Sharks 1999 draft evaluation

By Kevin Wey

Nearly five years have passed since the 1999 NHL Entry Draft, a period of time which allows a fair preliminary assessment of each NHL team’s success in the 1999 draft. San Jose drafted seven players in 1999, mostly New Englanders from the college ranks. Only three players in the 1999 draft have played NHL games for the Sharks thus far, with only one player still playing for San Jose. They have played a combined 269 NHL games, for an average of 38 NHL games per pick for the entire draft class. Two others are still in the system, with one still having a fair shot to crack the NHL.

The 1999 NHL Entry Draft can only be considered moderately successful for the Sharks, thanks in part mostly to picks taken in the second day.

The 1999 draft was San Jose’s third time positioned in the mid-section of each round, and the first by the Dean Lombardi regime.

Jeff Jillson

1st round, 14 overall (NCAA – University of Michigan)
Status: NHL Player
NHL Games: 138

The Sharks first round pick in the 1999 NHL Entry Draft left the University of Michigan after his junior season to pursue his professional hockey career a year early in 2001. Jeff Jillson split his first pro season between San Jose and their AHL affiliate Cleveland Barons. The rookie was a weapon on the power play, but coach Darryl Sutter found the 21-year-old a liability in the defensive zone.

In Jillson’s second season, the 6’3” 220-pound defenseman found himself challenged by rookie Jim Fahey, a graduate from Northeastern University. Jillson started the season in San Jose, but Fahey eventually pushed Jillson out of San Jose’s plans as the blueliner was traded Jan. 23, 2003 to Boston with goaltender Jeff Hackett (a former Shark acquired from Montreal to complete a three-way trade) for defenseman Kyle McLaren and a fourth round pick in the 2003 NHL Entry Draft. The North Smithfield, Rhode Island native played out the rest of the 2002-03 season with Boston’s AHL affiliate Providence Bruins.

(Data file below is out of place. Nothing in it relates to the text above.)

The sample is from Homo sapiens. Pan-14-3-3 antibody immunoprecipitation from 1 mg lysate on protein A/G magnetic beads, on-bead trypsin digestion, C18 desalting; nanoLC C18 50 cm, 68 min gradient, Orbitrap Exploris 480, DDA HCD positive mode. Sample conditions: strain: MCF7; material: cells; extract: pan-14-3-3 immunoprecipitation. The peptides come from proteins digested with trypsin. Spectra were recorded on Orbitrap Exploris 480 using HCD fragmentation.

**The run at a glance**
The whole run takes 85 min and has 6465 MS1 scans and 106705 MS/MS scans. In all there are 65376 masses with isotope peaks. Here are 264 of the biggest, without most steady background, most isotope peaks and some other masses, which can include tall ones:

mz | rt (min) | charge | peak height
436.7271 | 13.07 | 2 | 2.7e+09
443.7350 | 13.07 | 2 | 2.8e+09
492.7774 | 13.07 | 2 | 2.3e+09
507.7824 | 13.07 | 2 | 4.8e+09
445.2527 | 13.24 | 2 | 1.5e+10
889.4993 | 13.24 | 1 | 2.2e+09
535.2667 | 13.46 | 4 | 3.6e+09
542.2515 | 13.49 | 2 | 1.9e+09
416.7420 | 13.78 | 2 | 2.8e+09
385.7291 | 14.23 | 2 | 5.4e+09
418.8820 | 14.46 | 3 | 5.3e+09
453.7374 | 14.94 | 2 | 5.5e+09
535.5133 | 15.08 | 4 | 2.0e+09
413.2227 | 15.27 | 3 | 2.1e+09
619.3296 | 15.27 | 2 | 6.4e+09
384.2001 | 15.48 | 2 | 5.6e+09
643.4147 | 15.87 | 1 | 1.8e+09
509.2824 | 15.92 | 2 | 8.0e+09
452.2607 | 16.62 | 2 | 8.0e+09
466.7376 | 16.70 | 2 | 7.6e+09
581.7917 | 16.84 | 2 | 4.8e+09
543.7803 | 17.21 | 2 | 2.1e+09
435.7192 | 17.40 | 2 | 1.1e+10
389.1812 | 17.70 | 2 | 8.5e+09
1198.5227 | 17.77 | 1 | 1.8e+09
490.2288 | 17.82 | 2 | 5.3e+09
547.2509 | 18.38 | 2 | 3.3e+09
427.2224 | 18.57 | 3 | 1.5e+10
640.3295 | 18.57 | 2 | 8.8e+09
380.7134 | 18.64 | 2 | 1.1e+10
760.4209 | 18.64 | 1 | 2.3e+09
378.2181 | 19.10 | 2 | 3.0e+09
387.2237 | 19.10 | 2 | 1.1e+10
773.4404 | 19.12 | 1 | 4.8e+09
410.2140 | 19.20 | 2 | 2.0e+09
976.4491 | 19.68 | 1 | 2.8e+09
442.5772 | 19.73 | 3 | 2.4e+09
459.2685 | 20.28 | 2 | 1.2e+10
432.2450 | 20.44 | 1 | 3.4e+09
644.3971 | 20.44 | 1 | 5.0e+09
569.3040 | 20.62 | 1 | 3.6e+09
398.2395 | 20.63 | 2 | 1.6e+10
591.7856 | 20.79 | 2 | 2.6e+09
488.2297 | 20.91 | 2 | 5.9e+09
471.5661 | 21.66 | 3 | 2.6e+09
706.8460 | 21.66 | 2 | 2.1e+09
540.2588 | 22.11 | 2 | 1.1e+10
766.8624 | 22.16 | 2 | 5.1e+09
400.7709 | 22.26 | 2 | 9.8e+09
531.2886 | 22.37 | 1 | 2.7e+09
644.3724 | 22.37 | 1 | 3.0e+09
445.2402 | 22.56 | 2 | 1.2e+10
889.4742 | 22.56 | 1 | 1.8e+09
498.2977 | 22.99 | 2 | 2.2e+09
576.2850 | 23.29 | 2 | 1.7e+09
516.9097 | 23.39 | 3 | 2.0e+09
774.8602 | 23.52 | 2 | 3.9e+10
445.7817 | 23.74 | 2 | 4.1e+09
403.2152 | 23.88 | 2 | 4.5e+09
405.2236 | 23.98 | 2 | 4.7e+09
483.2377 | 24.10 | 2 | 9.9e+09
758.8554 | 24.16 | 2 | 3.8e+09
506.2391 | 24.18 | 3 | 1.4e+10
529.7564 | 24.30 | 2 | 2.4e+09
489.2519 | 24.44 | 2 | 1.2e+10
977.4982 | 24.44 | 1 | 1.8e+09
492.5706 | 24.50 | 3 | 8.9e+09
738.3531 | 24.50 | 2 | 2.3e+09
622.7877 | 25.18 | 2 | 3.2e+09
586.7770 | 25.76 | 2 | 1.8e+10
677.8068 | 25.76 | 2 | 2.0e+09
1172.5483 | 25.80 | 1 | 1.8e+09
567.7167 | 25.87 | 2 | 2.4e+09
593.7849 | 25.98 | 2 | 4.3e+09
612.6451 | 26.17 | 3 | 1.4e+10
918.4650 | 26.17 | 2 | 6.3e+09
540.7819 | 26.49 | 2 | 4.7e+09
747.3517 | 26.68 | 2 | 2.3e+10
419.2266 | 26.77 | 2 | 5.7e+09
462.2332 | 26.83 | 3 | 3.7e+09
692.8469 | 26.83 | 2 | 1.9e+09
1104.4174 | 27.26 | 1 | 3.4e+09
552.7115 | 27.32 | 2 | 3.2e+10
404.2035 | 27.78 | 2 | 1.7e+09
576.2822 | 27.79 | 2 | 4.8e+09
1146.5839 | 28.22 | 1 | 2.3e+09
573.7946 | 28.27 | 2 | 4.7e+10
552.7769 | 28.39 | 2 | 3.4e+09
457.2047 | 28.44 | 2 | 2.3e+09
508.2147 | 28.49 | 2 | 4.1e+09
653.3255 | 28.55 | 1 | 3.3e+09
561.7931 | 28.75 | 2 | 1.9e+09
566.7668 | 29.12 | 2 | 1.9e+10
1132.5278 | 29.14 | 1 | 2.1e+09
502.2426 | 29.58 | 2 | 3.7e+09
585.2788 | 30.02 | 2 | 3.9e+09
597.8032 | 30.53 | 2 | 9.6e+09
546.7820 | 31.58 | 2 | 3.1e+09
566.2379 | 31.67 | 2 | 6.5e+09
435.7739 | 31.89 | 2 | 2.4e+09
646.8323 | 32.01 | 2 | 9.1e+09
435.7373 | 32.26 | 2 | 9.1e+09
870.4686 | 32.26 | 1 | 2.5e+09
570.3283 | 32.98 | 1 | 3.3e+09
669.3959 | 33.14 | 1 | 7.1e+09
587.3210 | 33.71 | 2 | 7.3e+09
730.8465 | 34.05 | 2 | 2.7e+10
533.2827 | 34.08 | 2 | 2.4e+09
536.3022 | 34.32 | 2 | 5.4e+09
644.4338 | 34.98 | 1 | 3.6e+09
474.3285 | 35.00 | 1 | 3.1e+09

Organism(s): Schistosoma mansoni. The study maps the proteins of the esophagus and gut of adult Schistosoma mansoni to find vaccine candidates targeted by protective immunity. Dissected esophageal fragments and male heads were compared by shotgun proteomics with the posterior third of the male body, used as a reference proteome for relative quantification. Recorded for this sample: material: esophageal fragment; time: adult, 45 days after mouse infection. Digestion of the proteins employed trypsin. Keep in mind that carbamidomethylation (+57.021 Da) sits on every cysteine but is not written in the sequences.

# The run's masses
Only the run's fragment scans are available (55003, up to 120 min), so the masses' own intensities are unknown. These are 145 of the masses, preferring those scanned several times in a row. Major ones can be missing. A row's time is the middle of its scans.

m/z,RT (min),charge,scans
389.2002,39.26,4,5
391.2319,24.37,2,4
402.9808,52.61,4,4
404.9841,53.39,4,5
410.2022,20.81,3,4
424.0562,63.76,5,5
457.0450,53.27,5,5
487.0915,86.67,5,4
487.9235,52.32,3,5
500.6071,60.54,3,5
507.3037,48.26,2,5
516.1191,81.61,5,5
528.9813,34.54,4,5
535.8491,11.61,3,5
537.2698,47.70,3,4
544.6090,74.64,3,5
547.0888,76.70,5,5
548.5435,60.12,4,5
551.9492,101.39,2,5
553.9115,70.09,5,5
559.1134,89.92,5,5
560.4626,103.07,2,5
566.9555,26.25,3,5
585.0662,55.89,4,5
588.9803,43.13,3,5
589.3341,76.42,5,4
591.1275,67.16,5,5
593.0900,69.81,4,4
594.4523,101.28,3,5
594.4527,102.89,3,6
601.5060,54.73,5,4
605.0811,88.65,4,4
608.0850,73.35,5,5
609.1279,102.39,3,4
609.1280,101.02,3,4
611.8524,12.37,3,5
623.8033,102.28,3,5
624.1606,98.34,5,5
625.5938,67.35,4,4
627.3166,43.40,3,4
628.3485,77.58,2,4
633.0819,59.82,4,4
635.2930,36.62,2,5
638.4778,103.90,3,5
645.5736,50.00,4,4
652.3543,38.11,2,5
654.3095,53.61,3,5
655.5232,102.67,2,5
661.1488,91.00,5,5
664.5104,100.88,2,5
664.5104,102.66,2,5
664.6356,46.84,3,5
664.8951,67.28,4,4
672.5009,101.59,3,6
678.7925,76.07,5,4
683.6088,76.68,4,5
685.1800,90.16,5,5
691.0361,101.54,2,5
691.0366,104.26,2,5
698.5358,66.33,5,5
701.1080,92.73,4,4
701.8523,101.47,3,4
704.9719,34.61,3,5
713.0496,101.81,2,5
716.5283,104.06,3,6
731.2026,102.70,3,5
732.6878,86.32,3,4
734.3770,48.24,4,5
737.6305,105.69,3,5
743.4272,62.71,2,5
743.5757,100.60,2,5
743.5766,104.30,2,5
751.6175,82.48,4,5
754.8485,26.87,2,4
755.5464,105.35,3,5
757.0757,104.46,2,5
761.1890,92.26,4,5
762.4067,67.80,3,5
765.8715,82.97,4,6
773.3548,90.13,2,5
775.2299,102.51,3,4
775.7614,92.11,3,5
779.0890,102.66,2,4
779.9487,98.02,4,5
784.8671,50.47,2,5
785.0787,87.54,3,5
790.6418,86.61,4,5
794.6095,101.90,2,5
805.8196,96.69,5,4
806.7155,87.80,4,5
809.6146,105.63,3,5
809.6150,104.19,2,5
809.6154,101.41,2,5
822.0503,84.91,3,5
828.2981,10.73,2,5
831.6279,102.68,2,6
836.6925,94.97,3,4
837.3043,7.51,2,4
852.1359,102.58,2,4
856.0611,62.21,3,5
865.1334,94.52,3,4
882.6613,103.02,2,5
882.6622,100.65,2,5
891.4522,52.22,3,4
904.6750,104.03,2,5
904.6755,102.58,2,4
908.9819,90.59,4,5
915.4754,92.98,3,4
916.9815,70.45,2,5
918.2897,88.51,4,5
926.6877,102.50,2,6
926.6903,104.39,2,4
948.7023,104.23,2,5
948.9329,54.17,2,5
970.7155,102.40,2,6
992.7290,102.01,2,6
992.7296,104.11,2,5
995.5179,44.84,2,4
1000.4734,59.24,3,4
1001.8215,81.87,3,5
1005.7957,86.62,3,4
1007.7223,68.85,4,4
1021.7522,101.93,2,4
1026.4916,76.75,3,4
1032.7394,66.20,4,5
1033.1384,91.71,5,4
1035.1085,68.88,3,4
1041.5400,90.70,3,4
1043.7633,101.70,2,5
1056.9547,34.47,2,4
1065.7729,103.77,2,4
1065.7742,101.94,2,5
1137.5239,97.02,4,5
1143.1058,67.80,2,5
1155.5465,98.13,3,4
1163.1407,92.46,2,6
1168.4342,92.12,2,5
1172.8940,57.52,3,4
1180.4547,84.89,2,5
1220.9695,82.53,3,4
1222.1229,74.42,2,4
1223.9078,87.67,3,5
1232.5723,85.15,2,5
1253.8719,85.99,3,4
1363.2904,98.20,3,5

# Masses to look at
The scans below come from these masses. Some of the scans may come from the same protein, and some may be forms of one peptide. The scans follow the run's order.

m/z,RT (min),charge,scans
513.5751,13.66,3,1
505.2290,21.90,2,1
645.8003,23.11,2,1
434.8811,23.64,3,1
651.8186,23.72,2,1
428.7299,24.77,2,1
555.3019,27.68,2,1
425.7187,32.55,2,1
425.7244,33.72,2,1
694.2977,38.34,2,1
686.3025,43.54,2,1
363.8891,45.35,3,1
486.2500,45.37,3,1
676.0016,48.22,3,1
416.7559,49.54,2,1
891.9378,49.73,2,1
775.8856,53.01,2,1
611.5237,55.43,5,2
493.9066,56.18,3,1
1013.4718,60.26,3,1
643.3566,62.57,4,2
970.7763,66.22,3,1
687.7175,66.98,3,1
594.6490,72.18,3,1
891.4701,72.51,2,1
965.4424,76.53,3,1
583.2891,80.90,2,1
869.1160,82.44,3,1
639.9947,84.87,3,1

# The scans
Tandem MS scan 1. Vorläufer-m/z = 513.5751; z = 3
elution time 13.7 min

Now 23, Jillson started the 2003-04 season with the Boston Bruins, but in a twist of fate was traded back to San Jose March 9, 2004 for prospect center Brad Boyes. Jillson was subsequently traded to the Buffalo Sabres with a 2005 ninth round pick for center Curtis Brown and defenseman Andy Delmore. Delmore was then traded to Boston for future considerations.

Already on his third NHL team, Jillson still needs to establish himself as a dependable NHL defenseman lest he find himself a variation of Delmore, a defenseman who contributes on the power play but little else.

Mark Concannon

3rd round, 82nd overall (USHSE – Winchendon HS)
Status: NHL Bust
NHL Games: 0

Upon retrospect, Mark Concannon can be seen as part of the failure of the tendency of Sharks Director of Amateur Scouting Tim Burke to take Boston-area prospects. Drafted out of Winchendon high school, Concannon went on to the University of Massachusetts-Lowell, where his first two seasons were shortened by injuries. With his injuries behind him, the strong Concannon became a contributor in his junior and senior seasons with Lowell.

After his 2002-03 collegiate season was done, Concannon appeared in three games for San Jose’s AHL affiliate Cleveland Barons, but the Sharks were apparently unimpressed and he was not signed by the Sharks to begin the 2003-04 campaign. Concannon signed on with Cincinnati of the ECHL, but was traded to the Greenville Grrrowl at the trading deadline. His 16 regular season games saw him put up 17 points, perhaps the beginning of a climb back to the AHL.

Willie Levesque

4th round, 111th overall (NCAA – Northeastern University)
Status: NHL Bust
NHL Games: 0

Northeastern University is located in Boston. Willie Levesque is from Oak Bluff, Massachusetts. Another pick out of the Boston area.

Unlike Concannon, Levesque has been in the Sharks organization the past two seasons. Drafted after a decent freshman season for Northeastern, he followed up with an equal sophomore season and played for Team USA at the 2000 World Junior Championships. After a fine junior season, Levesque’s senior year at Northeastern saw a precipitous drop in his production.